Crustal structure of the Western Carpathians and Pannonian Basin: Seismic models from CELEBRATION 2000 data and geological implications

Janik T., Grad M., Guterch A., Vozár J., Bielik M., Vozárova A., Hegedus E., Kovács C.A., Kovács I., Keller G.R.

Journal of Geodynamics

52 (2), 2011, 97-113, 10.1016/j.jog.2010.12.002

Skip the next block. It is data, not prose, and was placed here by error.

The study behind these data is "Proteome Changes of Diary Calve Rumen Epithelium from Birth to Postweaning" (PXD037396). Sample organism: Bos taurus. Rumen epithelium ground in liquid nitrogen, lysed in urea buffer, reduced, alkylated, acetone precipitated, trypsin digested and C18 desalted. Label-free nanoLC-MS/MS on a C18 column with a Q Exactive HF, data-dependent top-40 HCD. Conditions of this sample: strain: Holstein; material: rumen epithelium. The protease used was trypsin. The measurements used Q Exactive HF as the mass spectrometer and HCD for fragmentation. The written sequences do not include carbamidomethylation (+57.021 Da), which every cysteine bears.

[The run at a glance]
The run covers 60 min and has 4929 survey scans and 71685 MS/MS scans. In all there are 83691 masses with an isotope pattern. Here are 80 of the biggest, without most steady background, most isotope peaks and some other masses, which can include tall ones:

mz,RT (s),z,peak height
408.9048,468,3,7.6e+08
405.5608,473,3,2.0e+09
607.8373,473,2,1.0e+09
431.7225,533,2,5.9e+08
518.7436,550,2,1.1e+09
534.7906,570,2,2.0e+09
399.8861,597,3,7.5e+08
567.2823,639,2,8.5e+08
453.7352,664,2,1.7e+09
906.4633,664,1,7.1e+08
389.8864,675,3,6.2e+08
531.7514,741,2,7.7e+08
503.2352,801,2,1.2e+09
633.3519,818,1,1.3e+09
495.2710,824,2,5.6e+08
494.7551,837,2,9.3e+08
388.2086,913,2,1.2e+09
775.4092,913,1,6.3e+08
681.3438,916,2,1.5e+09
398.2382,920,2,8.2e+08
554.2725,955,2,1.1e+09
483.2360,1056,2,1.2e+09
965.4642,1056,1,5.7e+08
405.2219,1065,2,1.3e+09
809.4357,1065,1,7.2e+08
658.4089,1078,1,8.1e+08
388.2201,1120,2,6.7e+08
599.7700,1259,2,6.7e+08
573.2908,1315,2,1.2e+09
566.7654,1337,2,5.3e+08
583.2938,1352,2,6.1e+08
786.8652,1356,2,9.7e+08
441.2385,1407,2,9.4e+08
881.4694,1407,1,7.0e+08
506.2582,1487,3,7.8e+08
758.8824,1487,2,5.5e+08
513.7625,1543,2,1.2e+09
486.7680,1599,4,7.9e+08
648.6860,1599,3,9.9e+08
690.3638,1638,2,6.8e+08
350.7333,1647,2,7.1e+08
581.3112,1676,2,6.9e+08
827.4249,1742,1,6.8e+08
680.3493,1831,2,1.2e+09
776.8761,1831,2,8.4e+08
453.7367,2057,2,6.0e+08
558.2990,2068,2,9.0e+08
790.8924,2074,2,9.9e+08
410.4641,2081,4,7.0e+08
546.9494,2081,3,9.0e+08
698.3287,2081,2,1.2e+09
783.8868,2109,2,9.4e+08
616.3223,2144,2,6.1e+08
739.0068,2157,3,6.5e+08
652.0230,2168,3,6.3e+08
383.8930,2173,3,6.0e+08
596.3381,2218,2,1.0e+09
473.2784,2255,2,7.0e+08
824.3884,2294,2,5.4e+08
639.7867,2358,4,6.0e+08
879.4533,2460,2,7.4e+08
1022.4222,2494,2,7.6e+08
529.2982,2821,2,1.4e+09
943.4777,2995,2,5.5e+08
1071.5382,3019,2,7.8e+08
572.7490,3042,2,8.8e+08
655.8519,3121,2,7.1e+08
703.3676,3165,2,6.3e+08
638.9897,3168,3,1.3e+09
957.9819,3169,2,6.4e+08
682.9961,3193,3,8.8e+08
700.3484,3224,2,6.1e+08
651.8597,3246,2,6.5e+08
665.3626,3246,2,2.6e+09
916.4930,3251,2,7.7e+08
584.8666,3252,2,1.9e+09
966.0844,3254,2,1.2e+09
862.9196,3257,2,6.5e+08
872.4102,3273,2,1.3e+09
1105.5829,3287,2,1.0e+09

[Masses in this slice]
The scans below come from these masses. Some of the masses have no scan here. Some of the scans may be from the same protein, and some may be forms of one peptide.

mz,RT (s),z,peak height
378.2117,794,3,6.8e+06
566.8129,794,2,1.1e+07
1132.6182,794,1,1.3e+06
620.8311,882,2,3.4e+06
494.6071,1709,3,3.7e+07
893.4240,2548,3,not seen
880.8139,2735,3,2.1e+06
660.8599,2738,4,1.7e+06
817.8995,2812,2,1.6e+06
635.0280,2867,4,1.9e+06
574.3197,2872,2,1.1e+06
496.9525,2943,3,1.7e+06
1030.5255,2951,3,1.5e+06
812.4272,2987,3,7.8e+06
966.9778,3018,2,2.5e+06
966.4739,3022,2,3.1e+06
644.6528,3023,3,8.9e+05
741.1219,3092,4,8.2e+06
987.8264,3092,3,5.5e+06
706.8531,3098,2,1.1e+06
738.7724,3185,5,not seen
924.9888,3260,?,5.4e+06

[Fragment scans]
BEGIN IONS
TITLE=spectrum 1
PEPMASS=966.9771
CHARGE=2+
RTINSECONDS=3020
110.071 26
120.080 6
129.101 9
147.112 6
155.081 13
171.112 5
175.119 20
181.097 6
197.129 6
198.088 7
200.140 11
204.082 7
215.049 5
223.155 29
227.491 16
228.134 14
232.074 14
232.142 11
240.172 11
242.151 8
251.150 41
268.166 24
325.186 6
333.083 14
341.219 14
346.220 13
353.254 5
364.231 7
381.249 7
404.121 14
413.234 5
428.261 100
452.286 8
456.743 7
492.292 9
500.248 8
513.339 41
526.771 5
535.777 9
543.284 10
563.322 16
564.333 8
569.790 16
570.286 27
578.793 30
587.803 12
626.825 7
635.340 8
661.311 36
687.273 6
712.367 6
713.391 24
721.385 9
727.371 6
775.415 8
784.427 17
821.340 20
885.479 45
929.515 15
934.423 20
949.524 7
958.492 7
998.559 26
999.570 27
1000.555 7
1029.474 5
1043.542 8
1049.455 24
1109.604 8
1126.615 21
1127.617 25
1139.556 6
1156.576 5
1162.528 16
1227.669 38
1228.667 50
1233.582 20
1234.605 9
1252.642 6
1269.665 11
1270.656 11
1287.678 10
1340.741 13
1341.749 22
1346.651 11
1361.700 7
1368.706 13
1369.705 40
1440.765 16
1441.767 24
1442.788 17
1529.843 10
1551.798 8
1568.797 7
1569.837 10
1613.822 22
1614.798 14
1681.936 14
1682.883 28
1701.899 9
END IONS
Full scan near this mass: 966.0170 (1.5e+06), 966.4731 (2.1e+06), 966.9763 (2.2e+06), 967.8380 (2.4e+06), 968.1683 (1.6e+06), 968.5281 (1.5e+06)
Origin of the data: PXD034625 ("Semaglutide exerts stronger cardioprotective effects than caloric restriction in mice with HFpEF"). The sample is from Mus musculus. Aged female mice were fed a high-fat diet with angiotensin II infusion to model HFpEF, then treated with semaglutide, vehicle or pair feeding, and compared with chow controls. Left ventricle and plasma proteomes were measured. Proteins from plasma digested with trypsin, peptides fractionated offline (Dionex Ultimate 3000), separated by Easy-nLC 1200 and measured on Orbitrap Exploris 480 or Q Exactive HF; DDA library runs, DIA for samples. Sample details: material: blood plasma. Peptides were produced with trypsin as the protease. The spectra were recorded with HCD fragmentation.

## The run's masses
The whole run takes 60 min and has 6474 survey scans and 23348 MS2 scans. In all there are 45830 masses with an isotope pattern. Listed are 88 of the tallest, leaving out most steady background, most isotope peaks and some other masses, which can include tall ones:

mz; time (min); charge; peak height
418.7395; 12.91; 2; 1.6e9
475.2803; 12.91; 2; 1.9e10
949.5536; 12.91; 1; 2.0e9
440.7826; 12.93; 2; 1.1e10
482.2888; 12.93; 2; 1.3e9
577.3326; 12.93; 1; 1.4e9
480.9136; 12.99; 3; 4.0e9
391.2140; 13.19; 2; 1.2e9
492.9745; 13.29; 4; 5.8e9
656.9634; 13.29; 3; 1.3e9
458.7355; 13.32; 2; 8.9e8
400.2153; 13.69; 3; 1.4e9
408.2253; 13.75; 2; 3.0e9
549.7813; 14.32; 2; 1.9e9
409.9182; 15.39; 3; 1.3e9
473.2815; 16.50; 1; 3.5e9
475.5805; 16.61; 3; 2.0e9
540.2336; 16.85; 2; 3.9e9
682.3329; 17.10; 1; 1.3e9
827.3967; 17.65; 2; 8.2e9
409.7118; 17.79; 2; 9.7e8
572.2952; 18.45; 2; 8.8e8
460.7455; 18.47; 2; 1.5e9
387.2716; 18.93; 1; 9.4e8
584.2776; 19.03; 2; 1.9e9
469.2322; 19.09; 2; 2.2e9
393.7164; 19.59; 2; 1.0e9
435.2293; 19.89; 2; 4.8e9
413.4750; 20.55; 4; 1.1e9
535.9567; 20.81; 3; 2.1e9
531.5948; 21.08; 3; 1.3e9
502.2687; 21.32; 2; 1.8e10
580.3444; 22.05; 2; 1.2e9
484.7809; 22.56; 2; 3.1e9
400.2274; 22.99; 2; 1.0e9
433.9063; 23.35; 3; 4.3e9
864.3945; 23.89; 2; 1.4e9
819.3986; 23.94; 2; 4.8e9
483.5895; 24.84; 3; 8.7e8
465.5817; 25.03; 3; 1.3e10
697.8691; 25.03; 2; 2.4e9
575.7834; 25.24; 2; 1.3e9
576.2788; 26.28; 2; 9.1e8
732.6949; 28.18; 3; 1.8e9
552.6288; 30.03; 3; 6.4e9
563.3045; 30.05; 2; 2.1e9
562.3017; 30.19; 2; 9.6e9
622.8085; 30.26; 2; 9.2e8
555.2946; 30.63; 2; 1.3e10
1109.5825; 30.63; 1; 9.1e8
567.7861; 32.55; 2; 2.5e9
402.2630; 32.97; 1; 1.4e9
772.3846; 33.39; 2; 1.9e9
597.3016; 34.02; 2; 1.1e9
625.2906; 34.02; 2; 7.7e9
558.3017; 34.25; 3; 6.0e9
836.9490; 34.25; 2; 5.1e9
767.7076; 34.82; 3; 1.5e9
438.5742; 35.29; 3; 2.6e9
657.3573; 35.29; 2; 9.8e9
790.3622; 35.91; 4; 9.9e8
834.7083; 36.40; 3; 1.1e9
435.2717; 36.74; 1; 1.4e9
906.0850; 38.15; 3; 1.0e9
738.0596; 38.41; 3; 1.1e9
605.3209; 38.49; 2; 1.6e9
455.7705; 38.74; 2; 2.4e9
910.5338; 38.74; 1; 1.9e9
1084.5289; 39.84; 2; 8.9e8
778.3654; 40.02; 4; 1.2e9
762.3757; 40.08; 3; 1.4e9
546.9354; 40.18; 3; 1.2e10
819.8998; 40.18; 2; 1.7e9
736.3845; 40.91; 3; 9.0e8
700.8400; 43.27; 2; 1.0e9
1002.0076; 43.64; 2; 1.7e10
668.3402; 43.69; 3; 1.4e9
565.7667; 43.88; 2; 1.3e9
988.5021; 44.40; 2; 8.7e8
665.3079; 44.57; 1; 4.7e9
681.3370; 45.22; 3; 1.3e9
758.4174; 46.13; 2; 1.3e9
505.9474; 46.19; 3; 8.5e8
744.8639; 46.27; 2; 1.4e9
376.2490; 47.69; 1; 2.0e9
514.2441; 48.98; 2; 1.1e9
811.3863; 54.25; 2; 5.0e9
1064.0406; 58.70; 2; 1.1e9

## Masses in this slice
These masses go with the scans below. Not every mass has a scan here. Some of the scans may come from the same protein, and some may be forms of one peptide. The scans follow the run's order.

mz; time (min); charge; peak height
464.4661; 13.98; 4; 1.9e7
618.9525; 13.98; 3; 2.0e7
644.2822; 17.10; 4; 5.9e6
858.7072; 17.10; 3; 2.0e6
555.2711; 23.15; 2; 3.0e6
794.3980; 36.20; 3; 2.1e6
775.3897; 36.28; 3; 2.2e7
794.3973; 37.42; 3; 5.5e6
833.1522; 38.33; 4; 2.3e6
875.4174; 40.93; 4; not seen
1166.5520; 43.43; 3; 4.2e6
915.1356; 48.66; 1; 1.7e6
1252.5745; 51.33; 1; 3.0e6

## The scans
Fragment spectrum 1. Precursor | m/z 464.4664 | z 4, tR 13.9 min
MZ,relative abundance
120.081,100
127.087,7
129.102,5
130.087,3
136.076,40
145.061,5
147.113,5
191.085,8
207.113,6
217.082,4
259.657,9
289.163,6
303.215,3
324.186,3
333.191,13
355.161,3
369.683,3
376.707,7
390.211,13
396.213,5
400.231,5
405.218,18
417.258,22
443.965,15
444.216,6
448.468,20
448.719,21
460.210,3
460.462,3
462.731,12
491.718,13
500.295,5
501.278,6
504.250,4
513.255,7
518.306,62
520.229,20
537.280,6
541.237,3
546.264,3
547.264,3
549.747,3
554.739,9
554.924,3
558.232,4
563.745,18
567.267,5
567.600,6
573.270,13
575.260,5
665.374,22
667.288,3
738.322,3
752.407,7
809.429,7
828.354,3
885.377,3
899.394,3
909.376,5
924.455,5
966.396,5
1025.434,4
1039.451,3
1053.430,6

During the CELEBRATION 2000 seismic experiment, the Western Carpathians and Pannonian basin region was investigated by a dense system of deep seismic sounding profiles. In this paper, we present the results of modeling refracted and reflected waves employing 2D ray tracing for seven interlocking profiles that were jointly modeled and interpreted with the constraint that the models match at the crossing points of the profiles. The resulting P-wave velocity models reveal complex structures in the crust and large variations in the depth of the Moho discontinuity (∼25–45 km). In the southern part of the area, the relatively thin Pannonian basin crust consists of 3–7 km thick sediments and two crustal layers with velocities of 5.9–6.3 km/s in the upper crust and 6.3–6.6 km/s in the lower crust. In the central region, the upper crust of the ALCAPA (Alpine–Carpathian–Pannonian) microplate contains a high velocity body of Vp ≥ 6.4 km/s, which spatially corresponds with the Bükk Composite Terrane. The total thickness of the ALCAPA crust is 1-2 km greater than in the adjacent Tisza–Dacia microplate. To the north in the area of the Trans-European suture zone (TESZ) and Carpathian foredeep, we observe a 10–20 km thick upper crust with low velocity (Vp ≤ 6.0 km/s). Sub-Moho velocities have average values of 7.8–8.0 km/s for the Pannonian basin, while in the Western Carpathians, the TESZ and the East European Craton (EEC) area, they are slightly higher (8.0–8.1 km/s). Lower velocities beneath the ALCAPA and Tisza–Dacia microplates could be caused by compositional variations and the significantly higher surface heat flow. Beneath some profiles, reflectors in the lithospheric mantle were found sub-parallel to the Moho but 10–20 km below it. Our integrated geophysical and geological analysis indicates that the observed structure was created by collision of two lithospheric plates with only a moderate degree of convergence. The northern plate consists of older European tectonic units of the EEC and TESZ. However, the southern one consists of younger tectonic units of the Western Carpathians and the back-arc Pannonian basin that generated the ALCAPA and Tisza–Dacia microplates. We interpret the complex present day structure to be the result of the soft continental collision between the ALCAPA and Tisza–Dacia microplates and the south margin of the European plate, which was mainly followed by the extensional process beneath the back-arc Pannonian basin.